U.S. Tenth Circuit - The FindLaw 10th Circuit Court of Appeals Opinion Summaries Blog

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In the state of Oklahoma, a person convicted of an aggravated sex offense is required to get a driver license that has a marking indicating that they are an aggravated sex offender. Ray Carney is one such offender, and he filed a lawsuit ahead of his release to try to avoid this punishment. And while this level of punishment is more than just the Hawthorn-ian Scarlet Letter of sorts, it was dismissed at the federal court level and won nothing in or on appeal.

The offender argued that the compulsory requirement violated his First, Eighth, and Fourteenth Amendment rights. The court considered each claim briefly, but in the end it upheld the Oklahoma licensing requirement.

No 'Speedy Trial' Violation After Two Years Awaiting Trial, 10th Cir. Rules

Marty Madkins III appealed his drug convictions, saying he was denied a speedy trial.

But the big problem was Madkins had been convicted of drug violations twice before. Even though his third case took two years to get to trial, a federal appeals court said justice was speedy enough.

But sometimes it's better when the wheels of justice grind slowly. According to the U.S. Tenth Circuit Court of Appeals in United States of America v. Madkins, the defendant may actually get less time.

No Clearly Established Right for Prisoners to Exercise Outside

Prisoners may exercise their rights, but that does not include a right to exercise outside.

So said the U.S. Tenth Circuit Court of Appeals in Lowe v. Raemisch. The appeals court said the Eighth Amendment prohibits cruel and unusual punishment, but it does not clearly establish a constitutional right to exercise outdoors.

"[D]eprivation of outdoor exercise for two years and one month would not have obviously crossed a constitutional line," Judge Robert Bacharach wrote for the unanimous court.

10th Circuit Tosses Marijuana Banking Suit

They are growing more than marijuana in Colorado; they are growing pot law.

Adding to a growing body of marijuana decisions, the U.S.Tenth Circuit Court of Appeals said a Colorado credit union could not force the U.S. banking system to give it a master account to serve the state's marijuana industry. In The Fourth Corner Credit Union v. Federal Reserve Bank of Kansas City, the appeals court threw out the credit union's complaint without prejudice.

It is the second decision from the appeals court this month involving the marijuana industry, and one of many pot laws on the books in Colorado.

The Rocky Mountain High was popularized long before Colorado legalized recreational marijuana. After all, what is the Centennial State if not the perfect place for stoners, snowboarders, and fast food chains?

But Colorado's pot-friendly status doesn't justify pulling over out-of-state drivers with Colorado plates, the Tenth Circuit ruled recently, throwing out two Kansas Highway Patrol officers' claims of qualified immunity after they cited Colorado plates as a reason for stopping drivers.

Gov't Asking About Past Sex Crimes Is Unconstitutional, 10th Cir. Rules

A stunning case was recently decided by the Tenth Circuit in which the federal court ruled that a convicted sex offender facing an 'authentic danger of self-incrimination' cannot be forced by the government to answer questions regarding past sexual crimes. It's a clear line drawn in the sand.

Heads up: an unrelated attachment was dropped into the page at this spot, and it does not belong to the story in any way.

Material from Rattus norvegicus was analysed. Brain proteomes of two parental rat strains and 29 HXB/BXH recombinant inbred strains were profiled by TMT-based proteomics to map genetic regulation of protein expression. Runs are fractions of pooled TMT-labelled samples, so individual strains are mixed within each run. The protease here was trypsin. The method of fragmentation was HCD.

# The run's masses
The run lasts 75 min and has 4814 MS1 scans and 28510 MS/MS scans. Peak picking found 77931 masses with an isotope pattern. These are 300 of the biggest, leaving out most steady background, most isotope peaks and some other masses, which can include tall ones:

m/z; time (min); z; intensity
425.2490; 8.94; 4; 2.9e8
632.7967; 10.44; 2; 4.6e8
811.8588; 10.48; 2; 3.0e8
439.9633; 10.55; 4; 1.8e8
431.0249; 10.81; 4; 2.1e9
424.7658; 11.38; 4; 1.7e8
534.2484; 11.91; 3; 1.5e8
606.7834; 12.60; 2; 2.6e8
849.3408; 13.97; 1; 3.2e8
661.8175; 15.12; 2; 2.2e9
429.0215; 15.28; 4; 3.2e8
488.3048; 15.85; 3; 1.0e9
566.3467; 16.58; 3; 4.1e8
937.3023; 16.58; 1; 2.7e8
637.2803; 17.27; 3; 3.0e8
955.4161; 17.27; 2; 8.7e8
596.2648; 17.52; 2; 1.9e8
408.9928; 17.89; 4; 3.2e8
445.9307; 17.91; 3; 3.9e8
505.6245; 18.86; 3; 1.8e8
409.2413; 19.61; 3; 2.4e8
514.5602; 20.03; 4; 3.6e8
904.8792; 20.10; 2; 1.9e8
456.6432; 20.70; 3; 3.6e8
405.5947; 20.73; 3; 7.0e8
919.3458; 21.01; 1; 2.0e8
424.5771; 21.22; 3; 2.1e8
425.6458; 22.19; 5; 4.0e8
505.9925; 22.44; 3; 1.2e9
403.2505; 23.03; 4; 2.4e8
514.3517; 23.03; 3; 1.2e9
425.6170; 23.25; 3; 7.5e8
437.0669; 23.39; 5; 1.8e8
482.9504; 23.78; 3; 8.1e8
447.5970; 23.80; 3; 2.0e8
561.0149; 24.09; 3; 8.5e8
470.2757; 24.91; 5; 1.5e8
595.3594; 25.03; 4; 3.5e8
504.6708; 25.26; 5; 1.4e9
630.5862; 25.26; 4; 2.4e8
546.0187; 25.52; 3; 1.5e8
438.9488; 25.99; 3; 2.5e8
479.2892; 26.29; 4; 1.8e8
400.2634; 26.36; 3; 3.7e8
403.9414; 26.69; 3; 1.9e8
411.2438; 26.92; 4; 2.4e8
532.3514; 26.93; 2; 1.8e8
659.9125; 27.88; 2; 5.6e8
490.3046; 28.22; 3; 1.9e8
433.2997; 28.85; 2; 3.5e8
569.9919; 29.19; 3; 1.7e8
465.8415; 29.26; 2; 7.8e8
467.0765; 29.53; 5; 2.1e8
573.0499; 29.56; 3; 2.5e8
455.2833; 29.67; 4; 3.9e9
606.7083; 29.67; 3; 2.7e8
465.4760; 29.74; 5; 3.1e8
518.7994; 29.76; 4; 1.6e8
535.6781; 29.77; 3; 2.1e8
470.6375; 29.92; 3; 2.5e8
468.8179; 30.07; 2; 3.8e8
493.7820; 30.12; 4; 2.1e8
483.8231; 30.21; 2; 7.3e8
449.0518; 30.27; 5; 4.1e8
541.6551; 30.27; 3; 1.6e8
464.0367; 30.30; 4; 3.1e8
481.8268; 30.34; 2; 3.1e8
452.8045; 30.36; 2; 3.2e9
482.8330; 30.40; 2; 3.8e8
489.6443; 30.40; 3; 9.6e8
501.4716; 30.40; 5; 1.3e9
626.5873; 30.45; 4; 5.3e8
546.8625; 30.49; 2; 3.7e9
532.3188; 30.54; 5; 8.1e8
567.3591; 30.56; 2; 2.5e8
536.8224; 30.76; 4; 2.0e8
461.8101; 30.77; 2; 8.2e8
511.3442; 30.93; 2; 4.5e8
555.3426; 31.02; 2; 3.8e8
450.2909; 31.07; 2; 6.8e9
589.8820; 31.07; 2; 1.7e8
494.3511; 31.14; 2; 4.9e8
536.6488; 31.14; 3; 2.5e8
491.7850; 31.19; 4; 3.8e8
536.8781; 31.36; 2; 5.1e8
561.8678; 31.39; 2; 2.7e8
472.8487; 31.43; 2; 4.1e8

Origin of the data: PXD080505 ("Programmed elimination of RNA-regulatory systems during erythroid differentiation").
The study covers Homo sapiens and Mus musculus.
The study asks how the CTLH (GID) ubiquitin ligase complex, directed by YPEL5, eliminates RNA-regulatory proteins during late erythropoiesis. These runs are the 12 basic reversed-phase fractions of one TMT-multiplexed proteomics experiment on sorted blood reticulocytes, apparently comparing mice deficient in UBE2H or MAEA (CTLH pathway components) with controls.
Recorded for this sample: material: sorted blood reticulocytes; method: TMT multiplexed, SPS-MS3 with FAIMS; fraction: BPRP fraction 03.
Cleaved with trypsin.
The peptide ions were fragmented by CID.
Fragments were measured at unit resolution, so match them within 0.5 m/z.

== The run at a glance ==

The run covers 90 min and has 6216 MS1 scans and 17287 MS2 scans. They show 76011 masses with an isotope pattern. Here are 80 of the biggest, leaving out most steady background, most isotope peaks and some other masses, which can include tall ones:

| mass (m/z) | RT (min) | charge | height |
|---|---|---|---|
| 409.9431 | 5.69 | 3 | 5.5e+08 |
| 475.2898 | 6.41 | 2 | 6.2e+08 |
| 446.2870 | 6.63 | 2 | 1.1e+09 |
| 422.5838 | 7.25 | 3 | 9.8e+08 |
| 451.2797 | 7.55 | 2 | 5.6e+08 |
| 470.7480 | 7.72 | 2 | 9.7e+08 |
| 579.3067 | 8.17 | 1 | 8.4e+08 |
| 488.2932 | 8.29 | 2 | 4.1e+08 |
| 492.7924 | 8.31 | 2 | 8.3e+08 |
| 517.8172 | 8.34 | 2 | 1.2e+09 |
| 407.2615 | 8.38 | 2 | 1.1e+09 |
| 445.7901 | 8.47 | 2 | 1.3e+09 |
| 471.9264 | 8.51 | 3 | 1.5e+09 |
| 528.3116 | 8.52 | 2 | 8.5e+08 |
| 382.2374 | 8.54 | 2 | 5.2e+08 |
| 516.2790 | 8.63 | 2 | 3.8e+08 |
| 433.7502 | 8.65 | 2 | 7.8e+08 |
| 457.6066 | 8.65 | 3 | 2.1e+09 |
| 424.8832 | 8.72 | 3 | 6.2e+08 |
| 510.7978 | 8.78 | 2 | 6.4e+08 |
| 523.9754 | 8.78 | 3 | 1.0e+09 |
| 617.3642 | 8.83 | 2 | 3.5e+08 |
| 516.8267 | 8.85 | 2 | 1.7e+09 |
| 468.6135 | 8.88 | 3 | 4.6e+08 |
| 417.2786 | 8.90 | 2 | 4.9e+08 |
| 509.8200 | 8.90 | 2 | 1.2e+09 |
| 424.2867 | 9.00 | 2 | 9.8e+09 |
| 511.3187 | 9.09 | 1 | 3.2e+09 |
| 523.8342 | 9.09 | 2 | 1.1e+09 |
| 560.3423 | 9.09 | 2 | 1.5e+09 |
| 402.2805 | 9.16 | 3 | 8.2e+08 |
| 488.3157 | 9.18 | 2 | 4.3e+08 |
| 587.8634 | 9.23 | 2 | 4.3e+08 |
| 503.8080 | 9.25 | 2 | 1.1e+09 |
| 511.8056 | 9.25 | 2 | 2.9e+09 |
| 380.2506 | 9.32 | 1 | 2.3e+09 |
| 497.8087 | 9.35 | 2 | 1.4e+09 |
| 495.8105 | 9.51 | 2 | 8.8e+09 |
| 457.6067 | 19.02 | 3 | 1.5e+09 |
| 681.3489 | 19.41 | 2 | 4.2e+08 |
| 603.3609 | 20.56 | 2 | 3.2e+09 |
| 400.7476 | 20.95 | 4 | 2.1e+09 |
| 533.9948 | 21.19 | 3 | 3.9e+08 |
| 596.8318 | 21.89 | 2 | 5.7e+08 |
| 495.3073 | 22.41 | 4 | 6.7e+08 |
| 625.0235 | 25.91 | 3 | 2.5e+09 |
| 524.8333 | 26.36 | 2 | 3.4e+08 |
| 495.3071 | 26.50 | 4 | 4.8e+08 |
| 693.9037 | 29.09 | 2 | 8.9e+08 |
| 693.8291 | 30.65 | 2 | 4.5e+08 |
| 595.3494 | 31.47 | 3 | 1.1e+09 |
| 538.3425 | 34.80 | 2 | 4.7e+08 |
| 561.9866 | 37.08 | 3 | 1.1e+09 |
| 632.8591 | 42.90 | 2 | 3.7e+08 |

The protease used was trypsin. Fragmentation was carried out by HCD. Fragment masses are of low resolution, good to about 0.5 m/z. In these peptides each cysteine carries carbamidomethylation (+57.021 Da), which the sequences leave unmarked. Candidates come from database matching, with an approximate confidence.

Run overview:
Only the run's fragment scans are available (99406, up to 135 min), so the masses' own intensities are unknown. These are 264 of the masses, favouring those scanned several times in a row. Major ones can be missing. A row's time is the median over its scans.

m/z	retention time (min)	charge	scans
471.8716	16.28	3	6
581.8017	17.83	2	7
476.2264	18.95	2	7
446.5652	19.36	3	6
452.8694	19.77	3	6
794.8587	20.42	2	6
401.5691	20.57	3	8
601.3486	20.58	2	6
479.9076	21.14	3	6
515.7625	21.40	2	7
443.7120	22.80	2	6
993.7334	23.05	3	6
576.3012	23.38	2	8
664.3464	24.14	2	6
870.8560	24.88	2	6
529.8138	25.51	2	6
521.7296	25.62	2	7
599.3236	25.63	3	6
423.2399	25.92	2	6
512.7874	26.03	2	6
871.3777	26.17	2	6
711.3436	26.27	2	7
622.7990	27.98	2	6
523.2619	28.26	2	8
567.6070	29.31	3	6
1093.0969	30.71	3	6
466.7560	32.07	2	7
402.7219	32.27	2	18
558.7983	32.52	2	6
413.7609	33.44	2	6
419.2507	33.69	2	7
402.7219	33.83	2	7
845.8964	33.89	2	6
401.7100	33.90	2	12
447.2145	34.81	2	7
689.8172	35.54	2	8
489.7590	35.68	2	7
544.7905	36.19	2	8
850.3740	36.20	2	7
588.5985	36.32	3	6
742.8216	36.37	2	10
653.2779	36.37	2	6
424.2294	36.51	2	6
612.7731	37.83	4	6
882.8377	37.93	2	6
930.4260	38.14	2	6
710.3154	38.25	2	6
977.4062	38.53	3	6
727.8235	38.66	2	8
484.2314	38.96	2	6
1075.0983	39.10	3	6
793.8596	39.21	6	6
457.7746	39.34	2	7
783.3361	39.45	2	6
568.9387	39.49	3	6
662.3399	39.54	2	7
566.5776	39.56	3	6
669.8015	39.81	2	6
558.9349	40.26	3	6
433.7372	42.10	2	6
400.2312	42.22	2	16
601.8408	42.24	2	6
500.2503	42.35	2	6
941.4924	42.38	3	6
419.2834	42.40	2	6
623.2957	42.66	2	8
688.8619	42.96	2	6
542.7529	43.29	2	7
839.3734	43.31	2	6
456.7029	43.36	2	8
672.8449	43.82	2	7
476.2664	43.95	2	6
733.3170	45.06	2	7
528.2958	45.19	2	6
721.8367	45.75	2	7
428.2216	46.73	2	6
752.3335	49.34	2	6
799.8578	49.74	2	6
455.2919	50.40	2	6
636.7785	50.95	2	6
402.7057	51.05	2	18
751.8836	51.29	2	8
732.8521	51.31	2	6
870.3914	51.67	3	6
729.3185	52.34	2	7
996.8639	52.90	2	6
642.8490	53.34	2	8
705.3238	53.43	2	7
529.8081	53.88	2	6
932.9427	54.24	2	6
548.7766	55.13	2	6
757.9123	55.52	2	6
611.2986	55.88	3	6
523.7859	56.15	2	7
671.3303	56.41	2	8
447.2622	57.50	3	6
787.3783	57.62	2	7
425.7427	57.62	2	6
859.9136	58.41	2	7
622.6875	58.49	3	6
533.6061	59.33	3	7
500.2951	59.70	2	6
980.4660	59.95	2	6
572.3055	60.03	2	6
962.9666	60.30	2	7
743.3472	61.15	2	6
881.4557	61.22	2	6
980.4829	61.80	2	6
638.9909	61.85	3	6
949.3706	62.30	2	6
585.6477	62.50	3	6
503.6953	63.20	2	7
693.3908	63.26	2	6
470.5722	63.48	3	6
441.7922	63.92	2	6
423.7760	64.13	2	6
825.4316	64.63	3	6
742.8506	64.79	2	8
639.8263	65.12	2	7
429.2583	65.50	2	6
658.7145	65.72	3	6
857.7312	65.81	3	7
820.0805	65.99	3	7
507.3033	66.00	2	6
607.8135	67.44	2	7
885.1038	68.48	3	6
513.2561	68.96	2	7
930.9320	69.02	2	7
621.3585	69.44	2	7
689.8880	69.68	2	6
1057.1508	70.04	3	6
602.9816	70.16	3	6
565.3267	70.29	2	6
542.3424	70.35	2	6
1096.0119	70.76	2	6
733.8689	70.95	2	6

In our view, the decision by the circuit court was the correct one and that the circuit correctly reversed the lower court's ludicrous finding that the subject's answers would not present a "real and appreciable risk of incrimination."

Hearsay Exceptions Apply to Contested Evidence, 10th Circuit Rules

This Tenth Circuit bank fraud ruling in US v. Marvin Iverson helps clarify the general trend in the circuit to treat banking documents and FDIC certificates as exemptable hearsay. In this case, the court found that a number of the hearsay exceptions allowed a key piece of evidence into the body of evidence.

Atkins Diet Doctor Going to Prison for Tax Evasion: 10th Cir.

Remember the Atkins diet? One of the low carb diet's most outspoken and enterprising exponents was Dr. Mary C. Vernon of Kansas -- and now she's headed to prison. The Tenth Circuit just upheld her criminal conviction for tax evasion and greenlit the penalty of $311,000.

Now Vernon is headed to prison for three years and five months. It's a fate worse than carbs.

Meri, Janelle, Christine, and Robyn Brown, along with the shared husband Kody, were just simple people going about their own business (and starring in the reality show 'Sister Wives') when they came under investigation for polygamy. The Browns weren't charged with a crime, but they challenged Utah's longstanding polygamy ban nonetheless -- and they won.

Now, the Sister Wives are taking their pro-polygamy campaign to the Tenth Circuit, which heard oral arguments over the ban today.

Former Oklahoma Senate Leader Must Be Resentenced, 10th Circuit Orders

Michael Morgan, an Oklahoma attorney and former leader of the Oklahoma Senate was sentenced in 2012 to probation arising out of a charge bribery. Since the Tenth Circuit found that the punishment was "grossly at odds" with sentencing guidelines, he will now be resentenced. Basically, the Tenth Circuit determined that the lower court gave the defendant an easy pass.

When Michael Morgan was convicted for bribery, the jury acquitted him of about 60 other criminal counts. Morgan asked for a new trial alleging that the prosecution failed to disclose "tacit agreements" with a witness, insufficiency of evidence and failure to properly instruct the jury. Unfortunately for him, the 3 judge-panel disagreed and found that the jury's conviction of Morgan was based on sufficient factual evidence and further described the trial court's order of Morgan's probation as "little more than a slap on the wrist."